Multilingualism, a minister and a policy paper (Urban Education, 6)

translated from dutch Onderwijs in Brussel is… urban education: meertaligheid, een minister en een beleidsnota (6)

On multilingualism in multilingual Brussels

I have written about multilingualism and metropolitan education before (read it here).Today, I would like to focus on the “Promotion of Multilingualism 2019-2024” orientation paper published by the minister for the “promotion of multilingualism” in Brussels, Sven Gatz.

Policy paper

This paper concerns a new area of competence and serves to open up the debate, to inform and to inspire.

In the analysis of the environment, Brussels is presented in terms of its traditional multilingual history (French, Dutch) on the one hand, and its transformation into a multilingual, urban and international society (migration, international institutions, etc.) on the other. This reality requires and deserves a multilingual Brussels policy, because linguistic diversity is an essential part of the identity of the city’s inhabitants and ensures social and economic mobility and cohesion, etc. It is therefore essential that, in addition to developing their knowledge of the language spoken at home, the people of Brussels are able to use Dutch, French and English.

The policy paper envisages a key role for education by reinforcing existing initiatives and encouraging partnerships between the language communities. Businesses and civic organisations can also play a significant role when it comes to the language skills of their employees. Culture, youth, sport, welfare and care should be used as tools to further stimulate and support multilingualism among the inhabitants of Brussels.

The paper aims to portray Brussels as a multilingual region, ‘a laboratory and a pioneer in the field of multilingualism’.

… and metropolitan education

Teachers in Brussels are confronted with this multilingual reality on a daily basis: the linguistically diverse nature of the student population, the languages used in the environment, the different languages spoken by parents, etc.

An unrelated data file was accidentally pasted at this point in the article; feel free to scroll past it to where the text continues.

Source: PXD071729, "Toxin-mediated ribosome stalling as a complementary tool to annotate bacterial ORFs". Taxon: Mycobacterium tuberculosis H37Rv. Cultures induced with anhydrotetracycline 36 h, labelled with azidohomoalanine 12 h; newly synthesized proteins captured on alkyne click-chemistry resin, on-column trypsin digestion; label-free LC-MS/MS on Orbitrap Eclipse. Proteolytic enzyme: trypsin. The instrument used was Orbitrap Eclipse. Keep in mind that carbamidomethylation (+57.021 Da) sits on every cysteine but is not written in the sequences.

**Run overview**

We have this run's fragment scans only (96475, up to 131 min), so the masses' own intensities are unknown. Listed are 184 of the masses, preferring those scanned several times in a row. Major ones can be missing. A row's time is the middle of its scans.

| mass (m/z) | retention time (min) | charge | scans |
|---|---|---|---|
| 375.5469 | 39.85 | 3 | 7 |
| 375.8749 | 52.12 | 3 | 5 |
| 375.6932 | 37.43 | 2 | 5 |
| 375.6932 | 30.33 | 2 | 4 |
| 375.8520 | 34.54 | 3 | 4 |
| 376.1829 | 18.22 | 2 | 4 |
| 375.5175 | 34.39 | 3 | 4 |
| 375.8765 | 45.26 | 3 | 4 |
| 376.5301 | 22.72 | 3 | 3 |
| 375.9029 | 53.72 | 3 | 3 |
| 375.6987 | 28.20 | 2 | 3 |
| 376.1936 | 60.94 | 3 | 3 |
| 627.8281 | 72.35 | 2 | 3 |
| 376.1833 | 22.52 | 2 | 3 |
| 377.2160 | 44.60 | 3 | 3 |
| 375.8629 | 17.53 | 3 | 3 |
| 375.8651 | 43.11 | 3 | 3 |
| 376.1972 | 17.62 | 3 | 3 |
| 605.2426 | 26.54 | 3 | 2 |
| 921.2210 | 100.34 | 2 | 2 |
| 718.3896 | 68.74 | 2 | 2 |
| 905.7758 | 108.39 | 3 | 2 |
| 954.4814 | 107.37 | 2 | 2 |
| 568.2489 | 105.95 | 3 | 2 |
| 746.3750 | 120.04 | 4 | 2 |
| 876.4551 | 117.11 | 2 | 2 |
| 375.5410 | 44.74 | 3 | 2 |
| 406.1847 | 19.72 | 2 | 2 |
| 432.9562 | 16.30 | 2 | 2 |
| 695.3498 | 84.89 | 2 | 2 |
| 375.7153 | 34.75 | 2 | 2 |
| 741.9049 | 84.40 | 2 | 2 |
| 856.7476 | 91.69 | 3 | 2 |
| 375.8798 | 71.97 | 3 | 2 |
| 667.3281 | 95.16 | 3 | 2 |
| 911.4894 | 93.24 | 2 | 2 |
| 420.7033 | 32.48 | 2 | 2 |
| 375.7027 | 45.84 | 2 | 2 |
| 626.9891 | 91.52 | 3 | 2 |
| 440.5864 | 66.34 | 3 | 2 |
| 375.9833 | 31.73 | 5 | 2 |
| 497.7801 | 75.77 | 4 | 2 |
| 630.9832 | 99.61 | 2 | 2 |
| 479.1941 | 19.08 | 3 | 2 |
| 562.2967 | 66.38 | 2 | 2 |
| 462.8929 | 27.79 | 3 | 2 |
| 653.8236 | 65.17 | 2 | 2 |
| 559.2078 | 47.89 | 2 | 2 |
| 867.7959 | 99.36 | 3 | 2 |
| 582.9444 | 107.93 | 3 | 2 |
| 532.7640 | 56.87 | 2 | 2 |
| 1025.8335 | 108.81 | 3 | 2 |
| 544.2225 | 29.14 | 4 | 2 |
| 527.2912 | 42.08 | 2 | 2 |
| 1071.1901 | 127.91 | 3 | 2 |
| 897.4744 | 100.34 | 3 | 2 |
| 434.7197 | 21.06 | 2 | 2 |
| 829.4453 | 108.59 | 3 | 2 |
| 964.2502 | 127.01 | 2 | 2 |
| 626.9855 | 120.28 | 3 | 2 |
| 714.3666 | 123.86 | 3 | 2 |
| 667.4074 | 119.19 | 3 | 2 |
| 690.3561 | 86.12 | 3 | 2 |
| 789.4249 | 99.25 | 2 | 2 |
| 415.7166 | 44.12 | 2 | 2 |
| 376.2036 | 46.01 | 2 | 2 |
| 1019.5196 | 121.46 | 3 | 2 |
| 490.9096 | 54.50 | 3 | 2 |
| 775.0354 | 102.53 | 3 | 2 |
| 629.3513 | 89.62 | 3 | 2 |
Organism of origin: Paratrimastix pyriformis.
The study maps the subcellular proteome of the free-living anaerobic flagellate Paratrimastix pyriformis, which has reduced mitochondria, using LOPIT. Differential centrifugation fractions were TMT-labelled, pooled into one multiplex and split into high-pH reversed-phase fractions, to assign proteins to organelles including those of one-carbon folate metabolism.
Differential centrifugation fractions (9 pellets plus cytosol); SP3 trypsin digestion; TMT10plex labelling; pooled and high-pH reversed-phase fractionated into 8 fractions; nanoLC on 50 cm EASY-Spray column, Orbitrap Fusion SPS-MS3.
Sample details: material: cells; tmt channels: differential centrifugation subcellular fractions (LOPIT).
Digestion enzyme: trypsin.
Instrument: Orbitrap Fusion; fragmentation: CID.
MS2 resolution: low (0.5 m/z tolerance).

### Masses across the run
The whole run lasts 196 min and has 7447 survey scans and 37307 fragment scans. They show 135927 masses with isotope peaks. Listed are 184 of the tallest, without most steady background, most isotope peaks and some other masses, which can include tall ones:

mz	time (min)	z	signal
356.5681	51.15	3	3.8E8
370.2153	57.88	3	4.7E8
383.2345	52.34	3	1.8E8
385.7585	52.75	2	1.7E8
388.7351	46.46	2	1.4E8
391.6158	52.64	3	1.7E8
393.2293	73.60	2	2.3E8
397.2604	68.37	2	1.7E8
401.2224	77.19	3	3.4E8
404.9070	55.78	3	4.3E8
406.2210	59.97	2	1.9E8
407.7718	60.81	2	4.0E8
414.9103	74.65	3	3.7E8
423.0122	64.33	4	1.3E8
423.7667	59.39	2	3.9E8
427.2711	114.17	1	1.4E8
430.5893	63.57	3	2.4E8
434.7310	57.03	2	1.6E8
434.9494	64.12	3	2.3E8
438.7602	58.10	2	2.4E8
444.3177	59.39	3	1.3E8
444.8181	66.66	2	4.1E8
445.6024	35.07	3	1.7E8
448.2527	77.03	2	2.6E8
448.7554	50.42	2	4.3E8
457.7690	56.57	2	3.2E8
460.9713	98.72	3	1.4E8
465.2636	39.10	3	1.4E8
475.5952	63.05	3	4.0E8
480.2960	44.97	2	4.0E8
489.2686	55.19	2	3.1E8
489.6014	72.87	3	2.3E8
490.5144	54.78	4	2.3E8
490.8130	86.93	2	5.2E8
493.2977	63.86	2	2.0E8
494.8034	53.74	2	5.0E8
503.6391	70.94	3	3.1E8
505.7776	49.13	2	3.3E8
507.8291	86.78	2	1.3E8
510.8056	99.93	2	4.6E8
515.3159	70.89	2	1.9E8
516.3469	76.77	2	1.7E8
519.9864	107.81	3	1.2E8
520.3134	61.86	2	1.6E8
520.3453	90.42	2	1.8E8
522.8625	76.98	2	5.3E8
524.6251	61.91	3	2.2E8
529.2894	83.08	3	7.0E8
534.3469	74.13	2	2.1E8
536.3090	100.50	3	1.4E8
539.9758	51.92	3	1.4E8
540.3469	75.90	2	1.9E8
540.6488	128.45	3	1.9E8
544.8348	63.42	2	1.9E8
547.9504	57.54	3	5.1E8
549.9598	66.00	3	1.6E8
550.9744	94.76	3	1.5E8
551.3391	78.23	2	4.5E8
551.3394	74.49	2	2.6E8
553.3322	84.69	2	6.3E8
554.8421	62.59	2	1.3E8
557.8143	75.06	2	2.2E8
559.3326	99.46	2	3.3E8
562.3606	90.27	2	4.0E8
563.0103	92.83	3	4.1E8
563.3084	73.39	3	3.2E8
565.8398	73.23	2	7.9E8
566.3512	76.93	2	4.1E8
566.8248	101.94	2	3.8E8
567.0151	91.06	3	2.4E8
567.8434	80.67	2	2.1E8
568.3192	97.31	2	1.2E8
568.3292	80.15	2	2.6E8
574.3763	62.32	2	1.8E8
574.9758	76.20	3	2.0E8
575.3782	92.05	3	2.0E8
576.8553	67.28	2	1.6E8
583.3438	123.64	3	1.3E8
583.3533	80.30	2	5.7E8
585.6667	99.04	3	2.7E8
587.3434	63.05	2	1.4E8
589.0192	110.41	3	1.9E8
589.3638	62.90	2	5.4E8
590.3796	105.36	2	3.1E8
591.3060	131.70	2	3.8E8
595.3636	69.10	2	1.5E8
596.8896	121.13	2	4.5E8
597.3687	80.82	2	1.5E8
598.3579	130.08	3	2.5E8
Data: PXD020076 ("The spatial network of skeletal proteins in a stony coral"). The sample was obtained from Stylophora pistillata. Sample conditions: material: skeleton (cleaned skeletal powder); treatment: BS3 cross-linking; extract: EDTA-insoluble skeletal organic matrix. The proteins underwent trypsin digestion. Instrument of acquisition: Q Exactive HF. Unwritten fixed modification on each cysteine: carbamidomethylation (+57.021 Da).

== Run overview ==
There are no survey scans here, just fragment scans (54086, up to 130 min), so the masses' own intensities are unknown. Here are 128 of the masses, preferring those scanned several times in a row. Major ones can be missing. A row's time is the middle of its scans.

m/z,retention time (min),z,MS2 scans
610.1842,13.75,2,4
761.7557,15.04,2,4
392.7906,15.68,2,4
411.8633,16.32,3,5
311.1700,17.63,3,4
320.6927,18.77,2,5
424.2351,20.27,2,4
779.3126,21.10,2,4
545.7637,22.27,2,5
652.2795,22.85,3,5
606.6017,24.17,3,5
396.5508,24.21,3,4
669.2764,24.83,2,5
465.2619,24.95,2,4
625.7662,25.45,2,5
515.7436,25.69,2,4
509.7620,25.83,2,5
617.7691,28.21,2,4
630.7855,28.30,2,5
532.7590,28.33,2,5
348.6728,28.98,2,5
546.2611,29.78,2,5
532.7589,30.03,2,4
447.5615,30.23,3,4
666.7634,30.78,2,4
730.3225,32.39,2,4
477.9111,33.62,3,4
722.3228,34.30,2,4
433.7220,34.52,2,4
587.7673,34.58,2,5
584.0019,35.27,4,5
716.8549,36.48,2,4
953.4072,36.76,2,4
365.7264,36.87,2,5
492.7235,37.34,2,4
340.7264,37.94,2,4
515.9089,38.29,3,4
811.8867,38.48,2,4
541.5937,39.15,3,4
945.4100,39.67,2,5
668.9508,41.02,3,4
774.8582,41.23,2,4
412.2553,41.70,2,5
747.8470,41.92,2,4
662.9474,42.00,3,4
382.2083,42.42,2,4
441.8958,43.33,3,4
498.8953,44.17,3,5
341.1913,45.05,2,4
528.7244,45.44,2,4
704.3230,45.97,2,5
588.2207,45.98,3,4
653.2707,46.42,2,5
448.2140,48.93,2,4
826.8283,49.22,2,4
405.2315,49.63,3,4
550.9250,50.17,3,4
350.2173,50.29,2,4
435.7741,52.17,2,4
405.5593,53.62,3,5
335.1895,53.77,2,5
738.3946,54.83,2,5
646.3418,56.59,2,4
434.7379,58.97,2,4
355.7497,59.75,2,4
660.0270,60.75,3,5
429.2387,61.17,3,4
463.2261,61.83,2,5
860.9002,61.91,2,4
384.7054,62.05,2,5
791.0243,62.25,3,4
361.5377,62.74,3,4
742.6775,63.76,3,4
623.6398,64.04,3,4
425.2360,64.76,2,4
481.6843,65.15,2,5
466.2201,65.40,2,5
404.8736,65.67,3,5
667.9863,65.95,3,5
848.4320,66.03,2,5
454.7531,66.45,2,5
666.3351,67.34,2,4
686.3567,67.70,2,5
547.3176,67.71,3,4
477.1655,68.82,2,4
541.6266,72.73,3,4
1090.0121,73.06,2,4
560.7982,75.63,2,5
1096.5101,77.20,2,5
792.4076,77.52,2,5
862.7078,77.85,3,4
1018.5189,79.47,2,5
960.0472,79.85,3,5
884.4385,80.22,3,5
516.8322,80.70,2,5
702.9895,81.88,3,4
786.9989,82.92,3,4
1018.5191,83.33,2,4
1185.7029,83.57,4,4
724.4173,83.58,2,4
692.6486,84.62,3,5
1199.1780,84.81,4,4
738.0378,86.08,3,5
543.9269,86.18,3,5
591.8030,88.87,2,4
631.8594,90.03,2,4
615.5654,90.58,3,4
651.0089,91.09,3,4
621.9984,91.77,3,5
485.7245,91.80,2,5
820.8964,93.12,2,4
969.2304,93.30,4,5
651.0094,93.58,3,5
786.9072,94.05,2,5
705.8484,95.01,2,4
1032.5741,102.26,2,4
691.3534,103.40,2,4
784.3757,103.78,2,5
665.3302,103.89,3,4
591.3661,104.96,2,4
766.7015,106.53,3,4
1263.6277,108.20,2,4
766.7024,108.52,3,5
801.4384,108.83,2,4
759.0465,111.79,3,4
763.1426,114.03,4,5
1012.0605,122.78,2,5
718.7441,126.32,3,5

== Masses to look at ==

On the one hand, school teams need to think about how to deal with this multilingual reality and even how to capitalise on it. On the other hand, schools should also focus on their pupils’ development of different languages (the language of instruction at school and foreign languages).

Dealing with the multilingual reality

It is crucial that teachers in the city develop a multilingual way of thinking and a multilingual perspective. You cannot treat multilingual pupils in the same way as monolingual pupils. A key didactic principle here is to “activate and use the pupil’s prior knowledge”. Activating and/or utilising the pupil’s prior linguistic knowledge must therefore be included in Brussels’ approach to education.

This means…

  • …that teachers in the city need to acquire knowledge of and insights into language acquisition and multilingual language development among children and young people;
  • …that teachers in the city need to make strategic and integrated use of the linguistic resources (e.g. the language spoken at home, metalinguistic awareness) of multilingual pupils (functional multilingual learning);
  • …that teachers in the city need to develop their pupils’ and their own knowledge, attitudes and skills with regard to dealing with language and language diversity (language awareness).

Acquiring multiple languages

Furthermore, education also has the task of “teaching” pupils several languages, in other words, foreign language education. Here, too, a multi-track approach is needed in a metropolitan context. The complex and diverse linguistic reality of our Brussels pupils requires a diverse approach, which needs to be reflected in the school’s own language policy. There is no single model that works for all schools and in all contexts. If the objective is that ‘all Brussels children should be proficient in at least Dutch, French and English by the age of 18’ (Gatz policy paper, 2019), then a combination of forms of bilingual and multilingual education, immersion education, native language support, intensive language proficiency education, forms of early and late start language learning, language-oriented vocational education and language stimulation outside school (hours), etc. will be required.

Read the orientation paper “Promotion of Multilingualism 2019-2024” in full:

More…

Gepubliceerd door Piet Vervaecke

Directeur Onderwijscentrum Brussel

5 gedachten over “Multilingualism, a minister and a policy paper (Urban Education, 6)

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